Geöffnet während der regulären Öffnungszeit des Schlosses
Frühlingserwachen bis 30. April
Sa, So, Feiertage 10:00–17:00 Uhr
01. Mai bis 30. September
Di–So, Feiertage 10:00–17:00 Uhr
01. Oktober bis Sonntag nach Reformationstag
Di, So, Feiertage 10:00–17:00 Uhr
Führungen außerhalb der Öffnungszeiten sind nach Voranmeldung zu gesonderten Konditionen möglich.
Führung Schloss inkl. Besichtigung der Ausstellung
Gruppen ab 15 Personen, Studierende bis 25 Jahre, Azubis, Arbeitslose, Schwerbehinderte (Begleitperson frei):
Kinder bis 16 Jahre in Begleitung eines Erwachsenen:
Schülerinnen und Schüler in Gruppen mit max. 3 Begleitpersonen:
D-06785 Oranienbaum-Wörlitz / OT Oranienbaum
T: +49 (0)34904.20259
Several restored rooms on the upper floor establish the setting for the exhibition.
From dower residence to hunting lodge, a so-called Jagdschloss
The glory times of Schloss Oranienbaum ended with the death of Fürstin Henriette Catharina in 1708. Her son Fürst Leopold I. von Anhalt-Dessau, the famous „Alte Dessauer“, as well as his successor used the building primarily as a huntin lodge, a so-called Jagdschloss, as the surrounding forests offered a large wild game stock. Therefore Schloss Oranienbaum had to be adapted and modernised according to the new requirements. Particularly bedrooms for guests and staff were a necessity. The 4 corner rooms in the corps de logis were divided into 8 smaller square rooms. In some cases the ceilings were furnished with new neo-classical stucco decorations. Both halls on the upper floor of the wings were also changed significantly, namely into 3 rooms each with a long hallway in the front.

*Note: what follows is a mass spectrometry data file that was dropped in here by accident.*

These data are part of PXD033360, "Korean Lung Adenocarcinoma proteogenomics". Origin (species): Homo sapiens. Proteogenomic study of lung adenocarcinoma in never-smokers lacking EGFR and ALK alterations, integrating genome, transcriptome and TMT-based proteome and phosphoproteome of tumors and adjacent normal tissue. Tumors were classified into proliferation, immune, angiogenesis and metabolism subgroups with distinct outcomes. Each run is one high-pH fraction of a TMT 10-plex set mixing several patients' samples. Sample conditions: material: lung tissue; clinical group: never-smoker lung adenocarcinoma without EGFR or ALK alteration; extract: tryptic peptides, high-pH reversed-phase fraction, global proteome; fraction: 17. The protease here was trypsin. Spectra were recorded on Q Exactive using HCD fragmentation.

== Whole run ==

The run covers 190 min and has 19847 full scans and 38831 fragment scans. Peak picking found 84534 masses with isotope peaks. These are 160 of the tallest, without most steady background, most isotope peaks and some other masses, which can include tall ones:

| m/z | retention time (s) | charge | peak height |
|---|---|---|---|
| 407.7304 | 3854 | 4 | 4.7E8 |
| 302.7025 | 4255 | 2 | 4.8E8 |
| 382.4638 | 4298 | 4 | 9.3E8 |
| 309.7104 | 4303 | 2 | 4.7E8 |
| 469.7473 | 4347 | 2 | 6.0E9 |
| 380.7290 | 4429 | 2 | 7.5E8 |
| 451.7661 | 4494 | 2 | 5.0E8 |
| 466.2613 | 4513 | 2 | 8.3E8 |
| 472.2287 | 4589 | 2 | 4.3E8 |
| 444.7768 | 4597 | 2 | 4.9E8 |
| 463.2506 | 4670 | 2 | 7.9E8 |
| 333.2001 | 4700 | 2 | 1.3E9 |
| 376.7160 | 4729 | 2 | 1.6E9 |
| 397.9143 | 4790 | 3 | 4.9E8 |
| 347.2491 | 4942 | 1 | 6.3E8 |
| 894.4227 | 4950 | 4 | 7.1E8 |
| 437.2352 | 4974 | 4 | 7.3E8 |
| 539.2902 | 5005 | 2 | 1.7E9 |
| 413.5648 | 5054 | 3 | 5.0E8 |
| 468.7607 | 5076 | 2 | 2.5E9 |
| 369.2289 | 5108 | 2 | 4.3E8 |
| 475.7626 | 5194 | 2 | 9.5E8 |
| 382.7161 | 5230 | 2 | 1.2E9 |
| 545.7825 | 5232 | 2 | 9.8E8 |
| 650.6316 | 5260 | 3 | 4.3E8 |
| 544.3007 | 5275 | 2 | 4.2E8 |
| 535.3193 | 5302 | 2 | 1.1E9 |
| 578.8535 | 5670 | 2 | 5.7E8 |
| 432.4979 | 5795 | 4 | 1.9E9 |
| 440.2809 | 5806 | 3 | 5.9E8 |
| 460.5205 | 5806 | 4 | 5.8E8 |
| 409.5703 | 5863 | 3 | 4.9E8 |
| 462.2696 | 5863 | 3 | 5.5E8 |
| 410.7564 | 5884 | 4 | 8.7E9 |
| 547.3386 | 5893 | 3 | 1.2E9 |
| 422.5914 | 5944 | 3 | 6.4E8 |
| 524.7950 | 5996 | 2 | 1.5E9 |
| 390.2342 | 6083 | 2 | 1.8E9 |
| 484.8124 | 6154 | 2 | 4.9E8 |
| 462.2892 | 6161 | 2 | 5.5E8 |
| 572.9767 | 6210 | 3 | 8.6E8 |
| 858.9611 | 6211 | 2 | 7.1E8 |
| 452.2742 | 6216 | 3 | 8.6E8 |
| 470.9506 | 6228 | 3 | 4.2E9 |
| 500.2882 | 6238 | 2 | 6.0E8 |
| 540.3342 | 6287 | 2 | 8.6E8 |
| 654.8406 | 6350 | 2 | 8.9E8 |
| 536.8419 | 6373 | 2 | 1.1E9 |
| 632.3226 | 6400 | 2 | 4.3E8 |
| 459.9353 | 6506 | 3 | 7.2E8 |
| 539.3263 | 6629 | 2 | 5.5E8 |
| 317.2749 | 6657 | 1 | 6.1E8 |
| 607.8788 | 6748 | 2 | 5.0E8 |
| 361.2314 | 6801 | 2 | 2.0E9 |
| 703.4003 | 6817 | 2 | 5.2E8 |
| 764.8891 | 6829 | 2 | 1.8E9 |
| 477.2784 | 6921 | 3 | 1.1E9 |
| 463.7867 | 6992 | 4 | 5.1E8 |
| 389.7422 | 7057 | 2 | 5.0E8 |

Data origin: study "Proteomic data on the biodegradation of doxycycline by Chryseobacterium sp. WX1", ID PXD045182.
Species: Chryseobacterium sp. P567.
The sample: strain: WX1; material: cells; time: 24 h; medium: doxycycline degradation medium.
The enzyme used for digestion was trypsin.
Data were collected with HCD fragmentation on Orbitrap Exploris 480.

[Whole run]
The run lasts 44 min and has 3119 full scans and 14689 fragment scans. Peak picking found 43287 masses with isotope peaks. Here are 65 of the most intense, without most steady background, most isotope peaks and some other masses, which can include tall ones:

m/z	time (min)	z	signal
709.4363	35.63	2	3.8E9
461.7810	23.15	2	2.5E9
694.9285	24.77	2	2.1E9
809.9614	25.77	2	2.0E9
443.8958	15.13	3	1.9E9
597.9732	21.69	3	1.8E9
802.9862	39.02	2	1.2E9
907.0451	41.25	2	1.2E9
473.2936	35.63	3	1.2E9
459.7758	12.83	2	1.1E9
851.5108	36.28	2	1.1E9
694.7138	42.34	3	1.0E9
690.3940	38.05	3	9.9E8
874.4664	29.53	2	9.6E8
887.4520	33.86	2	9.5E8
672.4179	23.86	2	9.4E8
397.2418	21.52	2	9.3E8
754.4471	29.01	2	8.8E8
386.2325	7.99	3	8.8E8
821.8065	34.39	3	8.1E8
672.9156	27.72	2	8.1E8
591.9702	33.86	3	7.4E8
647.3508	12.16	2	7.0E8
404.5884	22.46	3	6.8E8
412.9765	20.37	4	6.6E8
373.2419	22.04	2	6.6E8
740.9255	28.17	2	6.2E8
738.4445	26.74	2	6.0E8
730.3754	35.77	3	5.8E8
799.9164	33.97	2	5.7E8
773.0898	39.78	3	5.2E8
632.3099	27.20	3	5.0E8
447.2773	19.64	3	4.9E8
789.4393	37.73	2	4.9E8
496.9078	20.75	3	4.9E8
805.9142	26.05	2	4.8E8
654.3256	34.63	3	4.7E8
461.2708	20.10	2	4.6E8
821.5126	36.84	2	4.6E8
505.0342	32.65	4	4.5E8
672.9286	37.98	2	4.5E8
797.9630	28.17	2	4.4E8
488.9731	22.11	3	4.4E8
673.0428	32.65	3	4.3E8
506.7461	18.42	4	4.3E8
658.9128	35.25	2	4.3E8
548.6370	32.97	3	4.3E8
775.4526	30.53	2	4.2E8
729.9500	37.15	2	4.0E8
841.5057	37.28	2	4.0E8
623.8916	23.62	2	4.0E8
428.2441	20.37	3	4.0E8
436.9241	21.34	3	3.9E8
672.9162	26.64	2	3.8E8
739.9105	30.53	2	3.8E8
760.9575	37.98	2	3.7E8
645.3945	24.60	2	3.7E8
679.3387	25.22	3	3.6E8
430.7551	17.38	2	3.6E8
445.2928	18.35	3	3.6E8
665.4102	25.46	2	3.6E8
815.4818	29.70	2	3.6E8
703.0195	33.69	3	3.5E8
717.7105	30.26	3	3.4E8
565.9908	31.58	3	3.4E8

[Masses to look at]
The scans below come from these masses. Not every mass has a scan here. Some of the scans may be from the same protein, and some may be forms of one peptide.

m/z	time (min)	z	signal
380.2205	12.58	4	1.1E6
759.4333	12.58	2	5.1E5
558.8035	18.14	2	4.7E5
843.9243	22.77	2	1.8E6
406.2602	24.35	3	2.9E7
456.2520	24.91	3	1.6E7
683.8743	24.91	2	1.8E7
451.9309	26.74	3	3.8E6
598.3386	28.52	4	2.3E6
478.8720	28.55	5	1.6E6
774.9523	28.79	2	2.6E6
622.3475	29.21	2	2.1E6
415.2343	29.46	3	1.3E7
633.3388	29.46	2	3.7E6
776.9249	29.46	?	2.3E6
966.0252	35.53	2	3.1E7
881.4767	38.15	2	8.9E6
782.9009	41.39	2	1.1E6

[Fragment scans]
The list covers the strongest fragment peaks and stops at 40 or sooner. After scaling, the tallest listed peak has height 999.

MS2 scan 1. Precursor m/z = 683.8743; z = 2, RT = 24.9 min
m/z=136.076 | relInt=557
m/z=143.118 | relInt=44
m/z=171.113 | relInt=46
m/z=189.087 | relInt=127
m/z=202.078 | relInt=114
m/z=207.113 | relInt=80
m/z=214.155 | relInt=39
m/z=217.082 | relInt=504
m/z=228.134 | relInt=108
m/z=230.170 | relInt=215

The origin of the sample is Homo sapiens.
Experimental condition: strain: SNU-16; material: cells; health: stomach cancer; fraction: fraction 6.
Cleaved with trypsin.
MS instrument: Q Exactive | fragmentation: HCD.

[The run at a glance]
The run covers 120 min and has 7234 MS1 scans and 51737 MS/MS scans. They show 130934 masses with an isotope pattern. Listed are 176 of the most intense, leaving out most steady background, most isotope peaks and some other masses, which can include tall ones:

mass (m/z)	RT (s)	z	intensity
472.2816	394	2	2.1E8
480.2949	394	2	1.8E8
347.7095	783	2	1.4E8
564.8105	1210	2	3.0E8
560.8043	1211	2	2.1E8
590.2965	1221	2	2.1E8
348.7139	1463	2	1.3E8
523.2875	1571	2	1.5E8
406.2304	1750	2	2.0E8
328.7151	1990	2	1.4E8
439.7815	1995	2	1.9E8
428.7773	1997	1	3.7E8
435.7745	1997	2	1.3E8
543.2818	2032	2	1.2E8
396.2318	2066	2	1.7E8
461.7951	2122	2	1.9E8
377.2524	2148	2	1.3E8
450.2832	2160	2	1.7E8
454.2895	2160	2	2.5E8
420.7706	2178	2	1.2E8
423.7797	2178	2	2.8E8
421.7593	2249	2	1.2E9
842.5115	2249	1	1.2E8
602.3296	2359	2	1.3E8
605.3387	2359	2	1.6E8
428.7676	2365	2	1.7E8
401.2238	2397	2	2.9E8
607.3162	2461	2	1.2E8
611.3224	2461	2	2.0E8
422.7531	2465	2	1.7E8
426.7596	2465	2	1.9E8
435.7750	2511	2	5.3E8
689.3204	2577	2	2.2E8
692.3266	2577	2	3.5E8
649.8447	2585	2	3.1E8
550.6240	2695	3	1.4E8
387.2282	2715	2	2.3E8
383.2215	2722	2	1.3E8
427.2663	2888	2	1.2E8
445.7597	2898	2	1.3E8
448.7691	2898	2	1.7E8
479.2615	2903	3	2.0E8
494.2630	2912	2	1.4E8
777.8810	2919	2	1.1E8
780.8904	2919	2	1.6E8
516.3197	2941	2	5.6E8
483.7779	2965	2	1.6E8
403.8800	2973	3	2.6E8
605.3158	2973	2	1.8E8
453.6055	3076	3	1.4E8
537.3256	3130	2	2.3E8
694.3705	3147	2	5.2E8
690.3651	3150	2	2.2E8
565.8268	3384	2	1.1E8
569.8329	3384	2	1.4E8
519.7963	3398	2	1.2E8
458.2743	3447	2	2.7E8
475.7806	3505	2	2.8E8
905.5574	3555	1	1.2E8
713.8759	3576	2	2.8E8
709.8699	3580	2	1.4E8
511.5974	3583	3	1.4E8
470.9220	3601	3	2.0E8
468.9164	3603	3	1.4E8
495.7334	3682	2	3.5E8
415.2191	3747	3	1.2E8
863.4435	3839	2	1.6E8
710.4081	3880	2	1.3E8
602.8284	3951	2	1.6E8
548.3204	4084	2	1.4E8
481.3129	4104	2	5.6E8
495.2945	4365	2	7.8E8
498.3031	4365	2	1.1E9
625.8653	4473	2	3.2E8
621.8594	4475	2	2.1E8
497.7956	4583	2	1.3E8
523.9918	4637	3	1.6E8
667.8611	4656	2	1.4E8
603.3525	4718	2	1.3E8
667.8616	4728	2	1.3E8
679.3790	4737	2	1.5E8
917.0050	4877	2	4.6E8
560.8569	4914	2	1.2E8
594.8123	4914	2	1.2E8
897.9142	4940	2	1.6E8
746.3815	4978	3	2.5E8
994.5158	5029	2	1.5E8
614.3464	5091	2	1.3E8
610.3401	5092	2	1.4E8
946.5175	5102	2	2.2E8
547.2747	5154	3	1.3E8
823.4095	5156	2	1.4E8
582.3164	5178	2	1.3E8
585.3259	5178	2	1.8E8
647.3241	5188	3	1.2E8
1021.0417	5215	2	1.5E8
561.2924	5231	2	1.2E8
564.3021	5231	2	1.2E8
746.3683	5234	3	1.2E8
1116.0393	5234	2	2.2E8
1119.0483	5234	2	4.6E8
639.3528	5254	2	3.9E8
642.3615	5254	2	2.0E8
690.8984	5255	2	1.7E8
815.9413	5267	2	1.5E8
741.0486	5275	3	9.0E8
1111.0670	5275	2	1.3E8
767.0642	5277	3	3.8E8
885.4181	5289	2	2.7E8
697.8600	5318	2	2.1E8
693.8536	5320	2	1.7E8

The new permanent exhibition in the extensively restored rooms in the northern wing looks back at the princely passion for hunting in the 18th century. Especially par force hunting with hounding and cornering deer with horseman and packs of hounds played an important role. Leopold brought the French par force hunt, that was not only expensive but involved also a lot of staff, hounds and equipment, to Anhalt-Dessau. Numerous non-local guests accepted invitations without hesitation from the Fürsten of Dessau. The court of Leopold I. von Anhalt-Dessau was one of ten German courts that maintained a permanent hunting equipage. Despite the arising reservations against such a feudal kind of hunt during the Enlightenment, Fürst Franz held onto par force hunting into old age.
Displayed historical hunting weapons, impressive trophies, drawings and paintings with hunting scenes convey an impression of the importance of the hunt for a princely court. At the same time visitors are able to see more newly restored rooms in Schloss Oranienbaum. A special exhibit is the monumental painting from artist Georg Höhn that was acquired thanks to a donation from Gesellschaft der Freunde des Dessau-Wörlitzer Gartenreiches e. V. The student of Carl Blechen created with great refinement an atmospheric scenery depicting a browsing red deer amongst the wetlands of the river Elbe.